Saturday, August 6, 2011

Review: Rise of the Planet of the Apes (2011), dir. Rupert Wyatt

The following review is spoiler free and is meant to be read BEFORE seeing the movie, as opposed to the upcoming podcast episode, which will contain spoilers and an in-depth discussion of this movie

Rise of the Planet of the Apes is proof again that just because a movie is a remake, sequel, or “reboot” (I really despise that term), it doesn’t mean it’s a bad movie. Any time a new sequel to a franchise is announced, the response is groans and grievances before even a teaser trailer is shown. I believe that every single movie should be judged on its own merits, from the very first frame to the very last. It shouldn’t matter what its source material is, no matter what happened in the films preceding or following it, and no matter what kind of movies the trailers and TV spots promised.

Rise of the Planet of the Apes finds James Franco – a man who is contractually obligated to be in twenty movies every year – trying to develop a cure for Alzheimer’s. During his development of this cure, he comes into possession of a baby ape that he must care for. Throughout the next several years this ape, named Caesar, gradually increases in intelligence (his IQ actually increases over time, as opposed to him merely learning new things). From there, Caesar’s life grows more complicated, and as he becomes more humanlike in his thoughts and intelligence, he sees just how little a place he has in this world.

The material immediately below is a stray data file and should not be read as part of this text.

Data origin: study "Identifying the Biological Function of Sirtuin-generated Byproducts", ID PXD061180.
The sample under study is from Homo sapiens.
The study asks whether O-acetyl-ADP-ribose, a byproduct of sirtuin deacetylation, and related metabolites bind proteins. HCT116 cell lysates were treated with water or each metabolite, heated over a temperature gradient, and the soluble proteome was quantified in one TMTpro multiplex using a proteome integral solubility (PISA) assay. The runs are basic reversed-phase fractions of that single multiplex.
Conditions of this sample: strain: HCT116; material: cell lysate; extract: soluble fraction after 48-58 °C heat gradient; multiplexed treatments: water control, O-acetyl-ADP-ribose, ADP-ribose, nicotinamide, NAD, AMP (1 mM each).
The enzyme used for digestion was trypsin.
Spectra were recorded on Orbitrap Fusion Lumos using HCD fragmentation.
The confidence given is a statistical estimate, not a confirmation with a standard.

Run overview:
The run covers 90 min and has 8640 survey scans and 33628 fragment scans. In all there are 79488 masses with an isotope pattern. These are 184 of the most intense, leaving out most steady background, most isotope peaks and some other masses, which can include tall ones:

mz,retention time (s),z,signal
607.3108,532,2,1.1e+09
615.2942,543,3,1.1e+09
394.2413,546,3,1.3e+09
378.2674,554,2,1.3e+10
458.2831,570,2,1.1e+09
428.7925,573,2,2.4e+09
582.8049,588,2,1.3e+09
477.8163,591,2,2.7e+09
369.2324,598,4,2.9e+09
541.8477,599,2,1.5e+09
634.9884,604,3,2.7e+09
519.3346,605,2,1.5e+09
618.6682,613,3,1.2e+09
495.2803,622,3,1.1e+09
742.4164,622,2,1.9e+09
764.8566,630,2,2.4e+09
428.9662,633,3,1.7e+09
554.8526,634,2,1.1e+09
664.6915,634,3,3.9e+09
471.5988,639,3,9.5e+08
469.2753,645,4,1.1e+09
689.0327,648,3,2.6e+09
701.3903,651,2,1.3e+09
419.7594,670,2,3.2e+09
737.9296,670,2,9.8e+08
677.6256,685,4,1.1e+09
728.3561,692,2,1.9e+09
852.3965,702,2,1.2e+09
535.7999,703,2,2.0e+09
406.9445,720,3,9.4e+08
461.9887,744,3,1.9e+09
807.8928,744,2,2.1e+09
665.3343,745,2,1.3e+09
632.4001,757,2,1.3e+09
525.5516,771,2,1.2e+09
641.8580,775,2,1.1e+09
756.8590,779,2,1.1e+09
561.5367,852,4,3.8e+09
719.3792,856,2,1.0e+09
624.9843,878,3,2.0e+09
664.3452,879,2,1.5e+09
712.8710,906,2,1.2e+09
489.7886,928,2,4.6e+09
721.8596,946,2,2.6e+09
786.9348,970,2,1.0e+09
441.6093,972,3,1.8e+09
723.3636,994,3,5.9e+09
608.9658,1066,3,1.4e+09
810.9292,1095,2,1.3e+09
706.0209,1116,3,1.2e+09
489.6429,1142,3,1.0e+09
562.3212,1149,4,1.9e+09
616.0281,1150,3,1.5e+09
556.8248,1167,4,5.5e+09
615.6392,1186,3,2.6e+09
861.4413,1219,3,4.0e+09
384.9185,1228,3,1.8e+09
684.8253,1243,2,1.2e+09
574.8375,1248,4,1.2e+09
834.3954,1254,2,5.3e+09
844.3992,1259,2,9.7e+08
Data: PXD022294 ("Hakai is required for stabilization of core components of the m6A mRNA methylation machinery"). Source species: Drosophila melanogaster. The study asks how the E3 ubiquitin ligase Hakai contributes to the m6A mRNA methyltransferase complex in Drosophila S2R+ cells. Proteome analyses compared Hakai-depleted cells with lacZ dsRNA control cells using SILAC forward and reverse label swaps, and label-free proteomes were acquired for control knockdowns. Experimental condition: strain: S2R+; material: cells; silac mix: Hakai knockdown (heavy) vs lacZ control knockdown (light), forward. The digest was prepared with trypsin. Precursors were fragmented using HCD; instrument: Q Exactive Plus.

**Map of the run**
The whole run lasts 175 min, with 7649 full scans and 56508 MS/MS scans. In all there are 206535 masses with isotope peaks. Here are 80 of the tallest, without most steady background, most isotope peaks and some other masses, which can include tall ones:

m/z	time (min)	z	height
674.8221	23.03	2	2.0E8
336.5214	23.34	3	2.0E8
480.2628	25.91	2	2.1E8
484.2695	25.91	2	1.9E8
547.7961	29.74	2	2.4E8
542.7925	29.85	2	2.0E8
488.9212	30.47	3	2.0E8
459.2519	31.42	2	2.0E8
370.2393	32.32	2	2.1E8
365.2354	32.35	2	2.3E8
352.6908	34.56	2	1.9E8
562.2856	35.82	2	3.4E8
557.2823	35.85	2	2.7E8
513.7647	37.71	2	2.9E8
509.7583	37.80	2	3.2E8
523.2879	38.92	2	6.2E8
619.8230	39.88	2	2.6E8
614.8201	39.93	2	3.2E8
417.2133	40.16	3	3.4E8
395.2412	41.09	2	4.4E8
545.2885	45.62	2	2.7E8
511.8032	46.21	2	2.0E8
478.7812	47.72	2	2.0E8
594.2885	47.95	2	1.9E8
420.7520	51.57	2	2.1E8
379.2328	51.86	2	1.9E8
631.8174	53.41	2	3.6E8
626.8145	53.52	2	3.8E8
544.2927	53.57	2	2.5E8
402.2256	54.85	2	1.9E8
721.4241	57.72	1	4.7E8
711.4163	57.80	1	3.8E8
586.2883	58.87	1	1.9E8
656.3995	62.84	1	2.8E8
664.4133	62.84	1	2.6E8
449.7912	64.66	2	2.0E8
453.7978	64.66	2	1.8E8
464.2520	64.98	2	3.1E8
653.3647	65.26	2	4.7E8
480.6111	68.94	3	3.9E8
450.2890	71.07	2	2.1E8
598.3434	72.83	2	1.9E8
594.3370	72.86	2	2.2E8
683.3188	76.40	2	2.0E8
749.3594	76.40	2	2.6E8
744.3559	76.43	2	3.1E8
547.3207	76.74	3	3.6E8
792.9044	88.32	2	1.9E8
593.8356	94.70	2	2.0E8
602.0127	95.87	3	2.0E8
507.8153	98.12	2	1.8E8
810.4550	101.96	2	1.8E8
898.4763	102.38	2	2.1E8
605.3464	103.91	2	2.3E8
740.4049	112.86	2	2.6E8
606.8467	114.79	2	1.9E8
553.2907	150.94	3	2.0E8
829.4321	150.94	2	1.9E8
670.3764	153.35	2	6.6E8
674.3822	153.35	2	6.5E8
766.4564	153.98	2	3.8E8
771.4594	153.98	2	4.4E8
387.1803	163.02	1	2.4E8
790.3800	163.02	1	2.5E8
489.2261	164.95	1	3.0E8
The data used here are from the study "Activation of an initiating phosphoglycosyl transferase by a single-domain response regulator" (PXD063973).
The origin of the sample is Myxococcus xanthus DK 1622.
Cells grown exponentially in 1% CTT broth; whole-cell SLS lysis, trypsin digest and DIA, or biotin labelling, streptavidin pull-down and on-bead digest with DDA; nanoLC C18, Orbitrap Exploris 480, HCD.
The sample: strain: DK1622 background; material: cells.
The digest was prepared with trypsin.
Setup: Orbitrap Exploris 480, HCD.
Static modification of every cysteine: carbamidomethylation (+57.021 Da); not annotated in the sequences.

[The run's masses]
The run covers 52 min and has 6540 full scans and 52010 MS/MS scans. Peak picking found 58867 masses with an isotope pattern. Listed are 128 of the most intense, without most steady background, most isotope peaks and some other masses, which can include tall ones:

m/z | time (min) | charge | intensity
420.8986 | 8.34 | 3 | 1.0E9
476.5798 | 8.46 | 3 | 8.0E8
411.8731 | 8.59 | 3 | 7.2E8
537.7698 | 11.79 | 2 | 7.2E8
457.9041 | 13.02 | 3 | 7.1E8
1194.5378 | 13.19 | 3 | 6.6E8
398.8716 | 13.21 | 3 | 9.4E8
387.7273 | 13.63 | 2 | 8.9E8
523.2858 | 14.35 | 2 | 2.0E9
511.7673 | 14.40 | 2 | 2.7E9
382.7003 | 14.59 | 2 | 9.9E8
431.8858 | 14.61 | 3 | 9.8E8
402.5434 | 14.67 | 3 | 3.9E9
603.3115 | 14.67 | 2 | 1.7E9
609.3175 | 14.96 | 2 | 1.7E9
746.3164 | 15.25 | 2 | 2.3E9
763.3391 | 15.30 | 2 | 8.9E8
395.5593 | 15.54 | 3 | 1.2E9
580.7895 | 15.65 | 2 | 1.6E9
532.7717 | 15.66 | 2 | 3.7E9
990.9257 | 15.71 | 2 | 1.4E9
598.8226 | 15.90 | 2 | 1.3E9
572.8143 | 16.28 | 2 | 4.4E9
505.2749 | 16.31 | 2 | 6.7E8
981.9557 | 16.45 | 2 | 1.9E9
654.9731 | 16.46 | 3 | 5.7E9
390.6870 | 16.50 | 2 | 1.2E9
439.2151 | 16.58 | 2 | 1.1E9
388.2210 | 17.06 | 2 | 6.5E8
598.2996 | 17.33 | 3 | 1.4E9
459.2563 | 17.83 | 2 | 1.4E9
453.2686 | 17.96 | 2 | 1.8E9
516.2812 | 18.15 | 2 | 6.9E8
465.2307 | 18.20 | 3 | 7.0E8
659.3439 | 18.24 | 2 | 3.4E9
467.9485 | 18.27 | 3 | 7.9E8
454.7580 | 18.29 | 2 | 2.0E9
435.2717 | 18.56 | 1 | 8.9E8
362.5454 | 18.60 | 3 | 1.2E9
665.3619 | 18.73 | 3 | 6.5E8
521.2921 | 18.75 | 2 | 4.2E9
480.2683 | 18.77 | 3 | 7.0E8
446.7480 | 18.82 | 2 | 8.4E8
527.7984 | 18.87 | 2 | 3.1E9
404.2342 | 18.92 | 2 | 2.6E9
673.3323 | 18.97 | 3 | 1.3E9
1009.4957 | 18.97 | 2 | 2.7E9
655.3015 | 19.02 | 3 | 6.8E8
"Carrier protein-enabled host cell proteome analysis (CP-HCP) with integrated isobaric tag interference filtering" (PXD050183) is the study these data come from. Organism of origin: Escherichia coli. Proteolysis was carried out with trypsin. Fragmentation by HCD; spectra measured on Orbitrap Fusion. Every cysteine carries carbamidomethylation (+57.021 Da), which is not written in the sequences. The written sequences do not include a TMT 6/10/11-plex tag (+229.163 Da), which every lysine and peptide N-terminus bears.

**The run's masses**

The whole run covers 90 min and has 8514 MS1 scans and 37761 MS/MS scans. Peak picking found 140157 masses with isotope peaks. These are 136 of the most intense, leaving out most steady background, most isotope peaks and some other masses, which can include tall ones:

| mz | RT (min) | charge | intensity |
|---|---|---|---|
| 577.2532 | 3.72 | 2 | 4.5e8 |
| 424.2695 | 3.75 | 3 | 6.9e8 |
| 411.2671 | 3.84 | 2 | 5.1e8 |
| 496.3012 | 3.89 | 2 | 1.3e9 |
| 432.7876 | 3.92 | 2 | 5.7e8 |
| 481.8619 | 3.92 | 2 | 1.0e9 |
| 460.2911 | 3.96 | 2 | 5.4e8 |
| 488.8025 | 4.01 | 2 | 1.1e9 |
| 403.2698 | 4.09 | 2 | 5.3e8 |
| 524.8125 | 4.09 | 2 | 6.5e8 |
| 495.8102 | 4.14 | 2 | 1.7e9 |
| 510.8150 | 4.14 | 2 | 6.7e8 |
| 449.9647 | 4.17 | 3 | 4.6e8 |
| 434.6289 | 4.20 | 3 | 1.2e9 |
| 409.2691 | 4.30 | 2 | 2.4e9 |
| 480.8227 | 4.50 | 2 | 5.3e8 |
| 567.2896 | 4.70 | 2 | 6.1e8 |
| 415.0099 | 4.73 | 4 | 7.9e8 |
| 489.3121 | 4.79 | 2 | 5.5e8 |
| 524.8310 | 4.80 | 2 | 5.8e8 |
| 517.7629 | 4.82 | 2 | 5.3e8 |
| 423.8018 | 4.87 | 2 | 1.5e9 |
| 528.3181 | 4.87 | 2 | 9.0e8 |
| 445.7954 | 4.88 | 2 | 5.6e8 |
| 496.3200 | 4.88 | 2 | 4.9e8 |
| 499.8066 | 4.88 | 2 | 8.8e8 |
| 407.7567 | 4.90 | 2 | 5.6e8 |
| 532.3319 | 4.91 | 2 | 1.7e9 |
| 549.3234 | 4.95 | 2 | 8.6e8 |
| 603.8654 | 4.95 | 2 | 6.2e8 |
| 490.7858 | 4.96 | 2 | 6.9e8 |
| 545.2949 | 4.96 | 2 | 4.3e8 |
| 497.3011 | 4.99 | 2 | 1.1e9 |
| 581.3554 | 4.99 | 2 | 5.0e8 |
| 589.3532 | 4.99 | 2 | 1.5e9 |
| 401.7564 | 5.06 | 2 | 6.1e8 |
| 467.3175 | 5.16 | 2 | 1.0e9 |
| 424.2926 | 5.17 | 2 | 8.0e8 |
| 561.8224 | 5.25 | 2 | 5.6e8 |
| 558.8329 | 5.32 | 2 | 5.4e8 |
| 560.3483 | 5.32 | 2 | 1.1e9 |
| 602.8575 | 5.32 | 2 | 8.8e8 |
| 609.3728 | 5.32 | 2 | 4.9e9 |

From there, Rise of the Planet of the Apes unfolds in a very logical (but not predictable) way, and made real by the amazing performance of Andy Serkis. Mr. Serkis gives Caesar life behind a screen of CGI, and it is impossible for me to imagine how this film would have fared had he not been in it. Caesar is a playful and loving ape, an intelligent but sad ape, and a cold and vengeful ape, all at different points in the movie. This may be the sort of performance that one can take for granted seeing on a human face. I have never seen a CGI creature with more pathos, not even Serkis’ own Gollum or King Kong. And it isn’t just that his performance manages to shine through the CGI, but that it is so good. Everything rides on how you feel for Caesar, and I felt I would follow him into battle by the end… were I an ape.

This is also the best film in the franchise since the original. It’s really a remake of both Escape from the Planet of the Apes and Conquest of the Planet of the Apes, but it is better than both of those films. My only complaint is that Freida Pinto, although second-billed, has nothing to do in this movie. Her character has no personality and may as well not be there. Also, some of the references to the previous Apes movies feel really shoe-horned in.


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